A new national program called Slow-The-Spread is working to delay the spread of the gypsy moth by eradicating populations that build up ahead of the advancing front of the infestation. Gypsy moths have been moving westward since their introduction in Massachusetts in 1869. The leading edge of the infestation front extends from Wisconsin to North Carolina. One estimate by the USDA Forest Service predicts that the insects will become established in parts of Missouri around 2015.
Oaks, which dominate Missouri's forests, are the primary food source for gypsy moths. The insects can defoliate large areas.
A fuel stop in Missouri cost four Louisiana men nearly $35,000 in penalties for hunting violations committed in Iowa.
Conservation Agent Robert Sulkowski Jr. was at a service station Oct. 27 on I-55 in Ste. Genevieve County when he noticed a Louisiana truck and trailer hauling seven blood-smeared coolers. He asked the driver about his luck hunting, and the driver said he and a buddy had killed two does. Seven coolers for two does did not add up for Sulkowski.
After getting the man's permission to search the coolers, Sulkowski found 11 skinned and quartered deer, some with necks much too large to be does. Sulkowski phoned Iowa officials, who investigated at their end and discovered that the hunting party had included two additional men. The two missing hunters were on their way home with deer hides and five sets of antlers. Iowa alerted Louisiana wildlife officials, who greeted the antler carriers at home. Pictures and videotapes taken from the four poachers sewed up the case.
Iowa law allows stiff fines and confiscation of equipment used in deer hunting violations. By the time the court clerk's calculator finished whirring, the four offenders' total losses stood at $34,860, or more than $8,700 each.
Missouri hunters posted a record for the second year in a row, killing 205,867 deer during the November firearms deer hunt. The kill during the 2001 November firearms deer hunt topped the year 2000 harvest by 4,702 and eclipsed the previous record, set in 1998, by more than 11,000.
Unfortunately, Missouri deer hunters duplicated last year's tally of four nonfatal and two fatal deer hunting accidents. While this is many fewer accidents than were routinely reported 15 years ago, Conservation Department officials say they continue to strive for an accident-free firearms deer season. They attribute a general decline in hunting accidents to public information campaigns focusing on hunting safety and to hunter education classes, which became mandatory in 1988.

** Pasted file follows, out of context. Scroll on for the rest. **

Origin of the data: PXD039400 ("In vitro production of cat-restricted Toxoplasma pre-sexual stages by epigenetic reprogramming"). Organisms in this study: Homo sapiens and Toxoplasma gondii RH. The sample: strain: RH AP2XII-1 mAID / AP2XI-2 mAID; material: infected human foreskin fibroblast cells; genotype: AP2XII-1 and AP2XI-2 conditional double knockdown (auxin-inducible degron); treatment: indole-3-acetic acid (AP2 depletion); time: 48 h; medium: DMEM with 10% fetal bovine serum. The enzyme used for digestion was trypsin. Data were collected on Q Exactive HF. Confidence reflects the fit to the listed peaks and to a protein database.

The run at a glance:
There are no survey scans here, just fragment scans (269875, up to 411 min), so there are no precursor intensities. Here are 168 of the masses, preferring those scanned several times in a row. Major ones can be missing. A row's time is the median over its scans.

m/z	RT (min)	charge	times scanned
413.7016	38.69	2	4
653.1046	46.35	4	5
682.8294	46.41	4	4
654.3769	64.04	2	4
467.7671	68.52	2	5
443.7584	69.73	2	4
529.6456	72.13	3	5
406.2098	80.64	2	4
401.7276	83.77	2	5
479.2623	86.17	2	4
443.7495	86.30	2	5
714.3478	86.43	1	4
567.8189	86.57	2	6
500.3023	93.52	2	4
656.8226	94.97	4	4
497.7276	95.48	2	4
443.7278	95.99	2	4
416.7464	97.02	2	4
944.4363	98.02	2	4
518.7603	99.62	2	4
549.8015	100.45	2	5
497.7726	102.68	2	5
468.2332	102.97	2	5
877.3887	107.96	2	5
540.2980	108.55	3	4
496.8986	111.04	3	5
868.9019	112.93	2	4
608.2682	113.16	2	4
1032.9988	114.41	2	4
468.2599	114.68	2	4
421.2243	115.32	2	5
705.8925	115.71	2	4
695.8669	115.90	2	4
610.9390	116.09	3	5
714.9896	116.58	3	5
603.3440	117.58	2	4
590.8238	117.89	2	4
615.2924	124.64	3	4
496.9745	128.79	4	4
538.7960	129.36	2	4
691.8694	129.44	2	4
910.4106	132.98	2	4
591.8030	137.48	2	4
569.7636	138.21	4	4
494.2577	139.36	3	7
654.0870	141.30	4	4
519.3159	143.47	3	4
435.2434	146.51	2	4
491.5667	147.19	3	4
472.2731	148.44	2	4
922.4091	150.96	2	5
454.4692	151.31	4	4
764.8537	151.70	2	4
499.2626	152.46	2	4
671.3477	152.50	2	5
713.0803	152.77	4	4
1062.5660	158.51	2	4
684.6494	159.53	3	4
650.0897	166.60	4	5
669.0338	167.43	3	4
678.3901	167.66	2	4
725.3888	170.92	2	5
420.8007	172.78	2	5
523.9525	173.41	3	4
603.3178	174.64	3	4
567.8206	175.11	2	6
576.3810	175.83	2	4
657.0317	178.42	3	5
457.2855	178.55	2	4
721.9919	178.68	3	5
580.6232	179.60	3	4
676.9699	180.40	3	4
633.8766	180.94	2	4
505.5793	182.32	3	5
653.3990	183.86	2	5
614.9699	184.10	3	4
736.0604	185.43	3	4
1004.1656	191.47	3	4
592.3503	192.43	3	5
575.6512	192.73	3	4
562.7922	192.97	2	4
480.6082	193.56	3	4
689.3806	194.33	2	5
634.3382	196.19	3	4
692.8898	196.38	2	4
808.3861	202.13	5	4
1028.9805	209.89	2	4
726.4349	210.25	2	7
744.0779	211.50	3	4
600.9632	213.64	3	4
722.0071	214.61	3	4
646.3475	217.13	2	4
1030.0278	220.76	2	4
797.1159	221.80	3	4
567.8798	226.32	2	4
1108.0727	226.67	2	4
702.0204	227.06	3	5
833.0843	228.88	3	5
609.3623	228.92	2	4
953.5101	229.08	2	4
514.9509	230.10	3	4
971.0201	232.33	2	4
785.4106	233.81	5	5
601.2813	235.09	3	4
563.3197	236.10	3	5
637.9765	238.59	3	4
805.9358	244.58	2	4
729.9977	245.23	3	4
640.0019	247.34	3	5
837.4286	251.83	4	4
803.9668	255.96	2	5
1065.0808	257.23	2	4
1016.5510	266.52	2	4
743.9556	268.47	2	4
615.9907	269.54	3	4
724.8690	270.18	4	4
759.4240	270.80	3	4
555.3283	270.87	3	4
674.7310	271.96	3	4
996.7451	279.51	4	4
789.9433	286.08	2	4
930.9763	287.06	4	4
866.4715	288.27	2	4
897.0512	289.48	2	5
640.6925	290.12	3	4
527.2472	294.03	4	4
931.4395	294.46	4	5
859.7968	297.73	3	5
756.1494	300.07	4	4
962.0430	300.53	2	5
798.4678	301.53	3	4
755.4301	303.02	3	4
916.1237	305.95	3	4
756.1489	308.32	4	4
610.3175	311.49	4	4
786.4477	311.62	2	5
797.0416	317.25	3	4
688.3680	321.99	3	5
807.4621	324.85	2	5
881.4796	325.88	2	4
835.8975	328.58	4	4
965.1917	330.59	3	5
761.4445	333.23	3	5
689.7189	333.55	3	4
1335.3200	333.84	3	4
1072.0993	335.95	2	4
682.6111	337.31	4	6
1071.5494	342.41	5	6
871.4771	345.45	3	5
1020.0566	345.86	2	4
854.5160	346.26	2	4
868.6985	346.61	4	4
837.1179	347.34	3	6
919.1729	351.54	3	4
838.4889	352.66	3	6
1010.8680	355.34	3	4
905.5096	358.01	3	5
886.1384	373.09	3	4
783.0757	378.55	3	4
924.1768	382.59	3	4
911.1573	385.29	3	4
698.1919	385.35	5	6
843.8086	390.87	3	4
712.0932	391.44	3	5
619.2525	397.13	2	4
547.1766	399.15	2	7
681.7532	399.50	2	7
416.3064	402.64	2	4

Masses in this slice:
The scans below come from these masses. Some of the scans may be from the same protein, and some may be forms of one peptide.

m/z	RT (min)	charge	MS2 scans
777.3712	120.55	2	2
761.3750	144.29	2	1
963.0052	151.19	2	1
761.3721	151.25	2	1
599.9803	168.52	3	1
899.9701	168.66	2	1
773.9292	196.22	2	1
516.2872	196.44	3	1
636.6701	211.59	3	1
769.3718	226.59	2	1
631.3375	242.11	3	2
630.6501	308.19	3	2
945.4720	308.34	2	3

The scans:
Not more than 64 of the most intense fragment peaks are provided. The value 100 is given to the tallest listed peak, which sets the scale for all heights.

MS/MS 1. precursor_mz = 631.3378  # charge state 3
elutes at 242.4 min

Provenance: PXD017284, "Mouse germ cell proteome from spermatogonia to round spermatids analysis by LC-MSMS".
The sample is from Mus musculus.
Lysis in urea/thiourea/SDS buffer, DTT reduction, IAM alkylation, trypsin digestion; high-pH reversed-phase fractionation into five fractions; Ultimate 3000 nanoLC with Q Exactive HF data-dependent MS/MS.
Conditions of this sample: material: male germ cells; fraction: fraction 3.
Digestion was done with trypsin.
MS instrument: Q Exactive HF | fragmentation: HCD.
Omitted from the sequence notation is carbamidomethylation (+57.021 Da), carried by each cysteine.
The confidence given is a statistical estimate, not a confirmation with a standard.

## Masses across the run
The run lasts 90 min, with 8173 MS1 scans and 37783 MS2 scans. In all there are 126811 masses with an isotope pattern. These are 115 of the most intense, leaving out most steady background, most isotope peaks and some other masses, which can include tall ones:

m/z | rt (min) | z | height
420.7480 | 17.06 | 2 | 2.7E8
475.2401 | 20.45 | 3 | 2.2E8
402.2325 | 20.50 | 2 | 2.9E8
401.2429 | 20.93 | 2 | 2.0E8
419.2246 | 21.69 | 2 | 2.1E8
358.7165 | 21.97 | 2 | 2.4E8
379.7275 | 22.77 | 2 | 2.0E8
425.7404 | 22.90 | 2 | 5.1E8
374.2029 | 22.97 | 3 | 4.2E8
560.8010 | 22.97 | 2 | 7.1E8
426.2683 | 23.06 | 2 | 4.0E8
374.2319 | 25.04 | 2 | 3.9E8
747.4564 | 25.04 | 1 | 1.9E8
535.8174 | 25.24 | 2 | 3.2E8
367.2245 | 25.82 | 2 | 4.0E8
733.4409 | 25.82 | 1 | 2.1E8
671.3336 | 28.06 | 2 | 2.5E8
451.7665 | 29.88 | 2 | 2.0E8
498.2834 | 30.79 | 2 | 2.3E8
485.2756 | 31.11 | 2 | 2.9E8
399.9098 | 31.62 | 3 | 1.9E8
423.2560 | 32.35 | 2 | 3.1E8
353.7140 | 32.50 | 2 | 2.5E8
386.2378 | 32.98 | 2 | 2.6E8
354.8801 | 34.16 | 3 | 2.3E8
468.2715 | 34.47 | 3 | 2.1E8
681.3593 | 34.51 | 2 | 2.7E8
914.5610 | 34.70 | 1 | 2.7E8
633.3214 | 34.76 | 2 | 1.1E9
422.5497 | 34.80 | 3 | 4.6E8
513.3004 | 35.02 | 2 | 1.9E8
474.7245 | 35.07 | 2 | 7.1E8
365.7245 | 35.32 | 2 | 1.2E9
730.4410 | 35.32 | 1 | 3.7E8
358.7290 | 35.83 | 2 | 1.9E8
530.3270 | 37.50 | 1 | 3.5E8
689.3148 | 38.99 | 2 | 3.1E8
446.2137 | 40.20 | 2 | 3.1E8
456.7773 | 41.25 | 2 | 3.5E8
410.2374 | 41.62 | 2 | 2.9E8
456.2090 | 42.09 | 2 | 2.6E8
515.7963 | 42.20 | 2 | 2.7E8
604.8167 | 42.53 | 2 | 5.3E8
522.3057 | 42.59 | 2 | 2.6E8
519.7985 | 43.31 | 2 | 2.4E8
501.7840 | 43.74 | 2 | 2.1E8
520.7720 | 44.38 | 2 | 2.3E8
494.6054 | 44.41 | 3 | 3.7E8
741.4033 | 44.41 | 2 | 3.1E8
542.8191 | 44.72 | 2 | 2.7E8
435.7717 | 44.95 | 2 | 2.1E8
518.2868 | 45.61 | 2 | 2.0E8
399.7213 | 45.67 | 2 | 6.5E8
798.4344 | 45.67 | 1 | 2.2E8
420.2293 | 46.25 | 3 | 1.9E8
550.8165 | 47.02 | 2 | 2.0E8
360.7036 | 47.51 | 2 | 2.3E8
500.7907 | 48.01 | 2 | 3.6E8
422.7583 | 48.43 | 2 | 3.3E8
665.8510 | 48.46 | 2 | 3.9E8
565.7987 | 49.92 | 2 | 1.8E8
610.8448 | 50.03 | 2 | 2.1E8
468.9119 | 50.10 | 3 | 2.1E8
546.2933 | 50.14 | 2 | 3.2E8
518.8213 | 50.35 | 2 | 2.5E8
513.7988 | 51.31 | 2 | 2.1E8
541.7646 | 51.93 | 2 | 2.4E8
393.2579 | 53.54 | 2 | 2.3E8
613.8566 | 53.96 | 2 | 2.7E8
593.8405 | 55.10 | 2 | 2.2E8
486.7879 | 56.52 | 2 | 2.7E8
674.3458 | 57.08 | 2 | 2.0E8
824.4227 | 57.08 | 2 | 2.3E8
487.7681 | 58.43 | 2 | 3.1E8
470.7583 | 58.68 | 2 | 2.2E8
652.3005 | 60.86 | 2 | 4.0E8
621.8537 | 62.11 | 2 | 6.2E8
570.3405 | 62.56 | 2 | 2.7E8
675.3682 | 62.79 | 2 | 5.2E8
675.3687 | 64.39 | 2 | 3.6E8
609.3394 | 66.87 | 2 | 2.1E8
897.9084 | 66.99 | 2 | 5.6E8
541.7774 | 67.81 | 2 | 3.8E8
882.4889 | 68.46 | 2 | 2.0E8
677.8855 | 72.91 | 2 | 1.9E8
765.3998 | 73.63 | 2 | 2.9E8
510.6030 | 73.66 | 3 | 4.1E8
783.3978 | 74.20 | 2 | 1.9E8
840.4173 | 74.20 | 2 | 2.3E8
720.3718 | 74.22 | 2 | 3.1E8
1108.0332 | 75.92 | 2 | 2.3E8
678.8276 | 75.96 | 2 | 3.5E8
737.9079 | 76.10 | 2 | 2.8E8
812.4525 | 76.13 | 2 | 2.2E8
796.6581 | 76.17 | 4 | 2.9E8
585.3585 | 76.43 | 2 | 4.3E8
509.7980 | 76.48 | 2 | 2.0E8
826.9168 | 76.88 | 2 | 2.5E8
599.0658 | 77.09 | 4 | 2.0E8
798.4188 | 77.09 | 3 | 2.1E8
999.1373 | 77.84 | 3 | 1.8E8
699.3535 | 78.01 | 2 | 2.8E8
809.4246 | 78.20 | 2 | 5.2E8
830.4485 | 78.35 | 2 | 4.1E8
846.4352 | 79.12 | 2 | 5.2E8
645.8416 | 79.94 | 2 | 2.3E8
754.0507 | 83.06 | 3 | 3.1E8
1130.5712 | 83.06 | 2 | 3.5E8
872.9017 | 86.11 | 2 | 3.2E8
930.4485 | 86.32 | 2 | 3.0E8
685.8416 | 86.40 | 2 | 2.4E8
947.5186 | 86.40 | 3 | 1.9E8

Top harvest counties this year were: Howell, 3,935; Callaway, 3,821; and Franklin, 3,788. Regional harvest totals were: Northeast, 36,769 (down 176 from last year); west-central, 32,742 (+3,261); northwest, 30,249 (-2,258); central, 24,664, (+491); east-central, 21,078 (+1,404); southwest, 19,319 (+1,300); Ozark, 18,738 (+449); southeast, 14,253 (+294); Kansas City, 4,230 (-273); and St. Louis, 3,825 (+210).
The St. Louis Longbeards will hold the Mid-America Open Turkey Calling Championship and Owl Hooting Contest Feb. 16 at the America's Center in conjunction with the St. Louis Boat and Sport Show. Details are available from Longbeards President Tom Humphrey, (314) 966-5217.
The scale shell mussel, a species that is suffering from deteriorating stream quality, has been placed on the U.S. Fish and Wildlife Service's endangered species list.
The scale shell mussel (Leptodea leptodon) still inhabits parts of the Meramec, Big, Bourbeuse, Osage and Gasconade rivers. Its range also includes Arkansas and Oklahoma. Its numbers have plummeted since the 1950s,but the scale shell mussel's situation isn't hopeless the problems they face here and elsewhere are not insurmountable.
Editor - Tom Cwynar
Managing Editor - Bryan Hendricks
Art Editor - Dickson Stauffer
Artist - Dave Besenger
Artist - Mark Raithel
Photographer - Jim Rathert
Photographer - Cliff White
Staff Writer - Jim Low
Staff Writer - Joan McKee
Composition - Libby Bode Block
Circulation - Bertha Bainer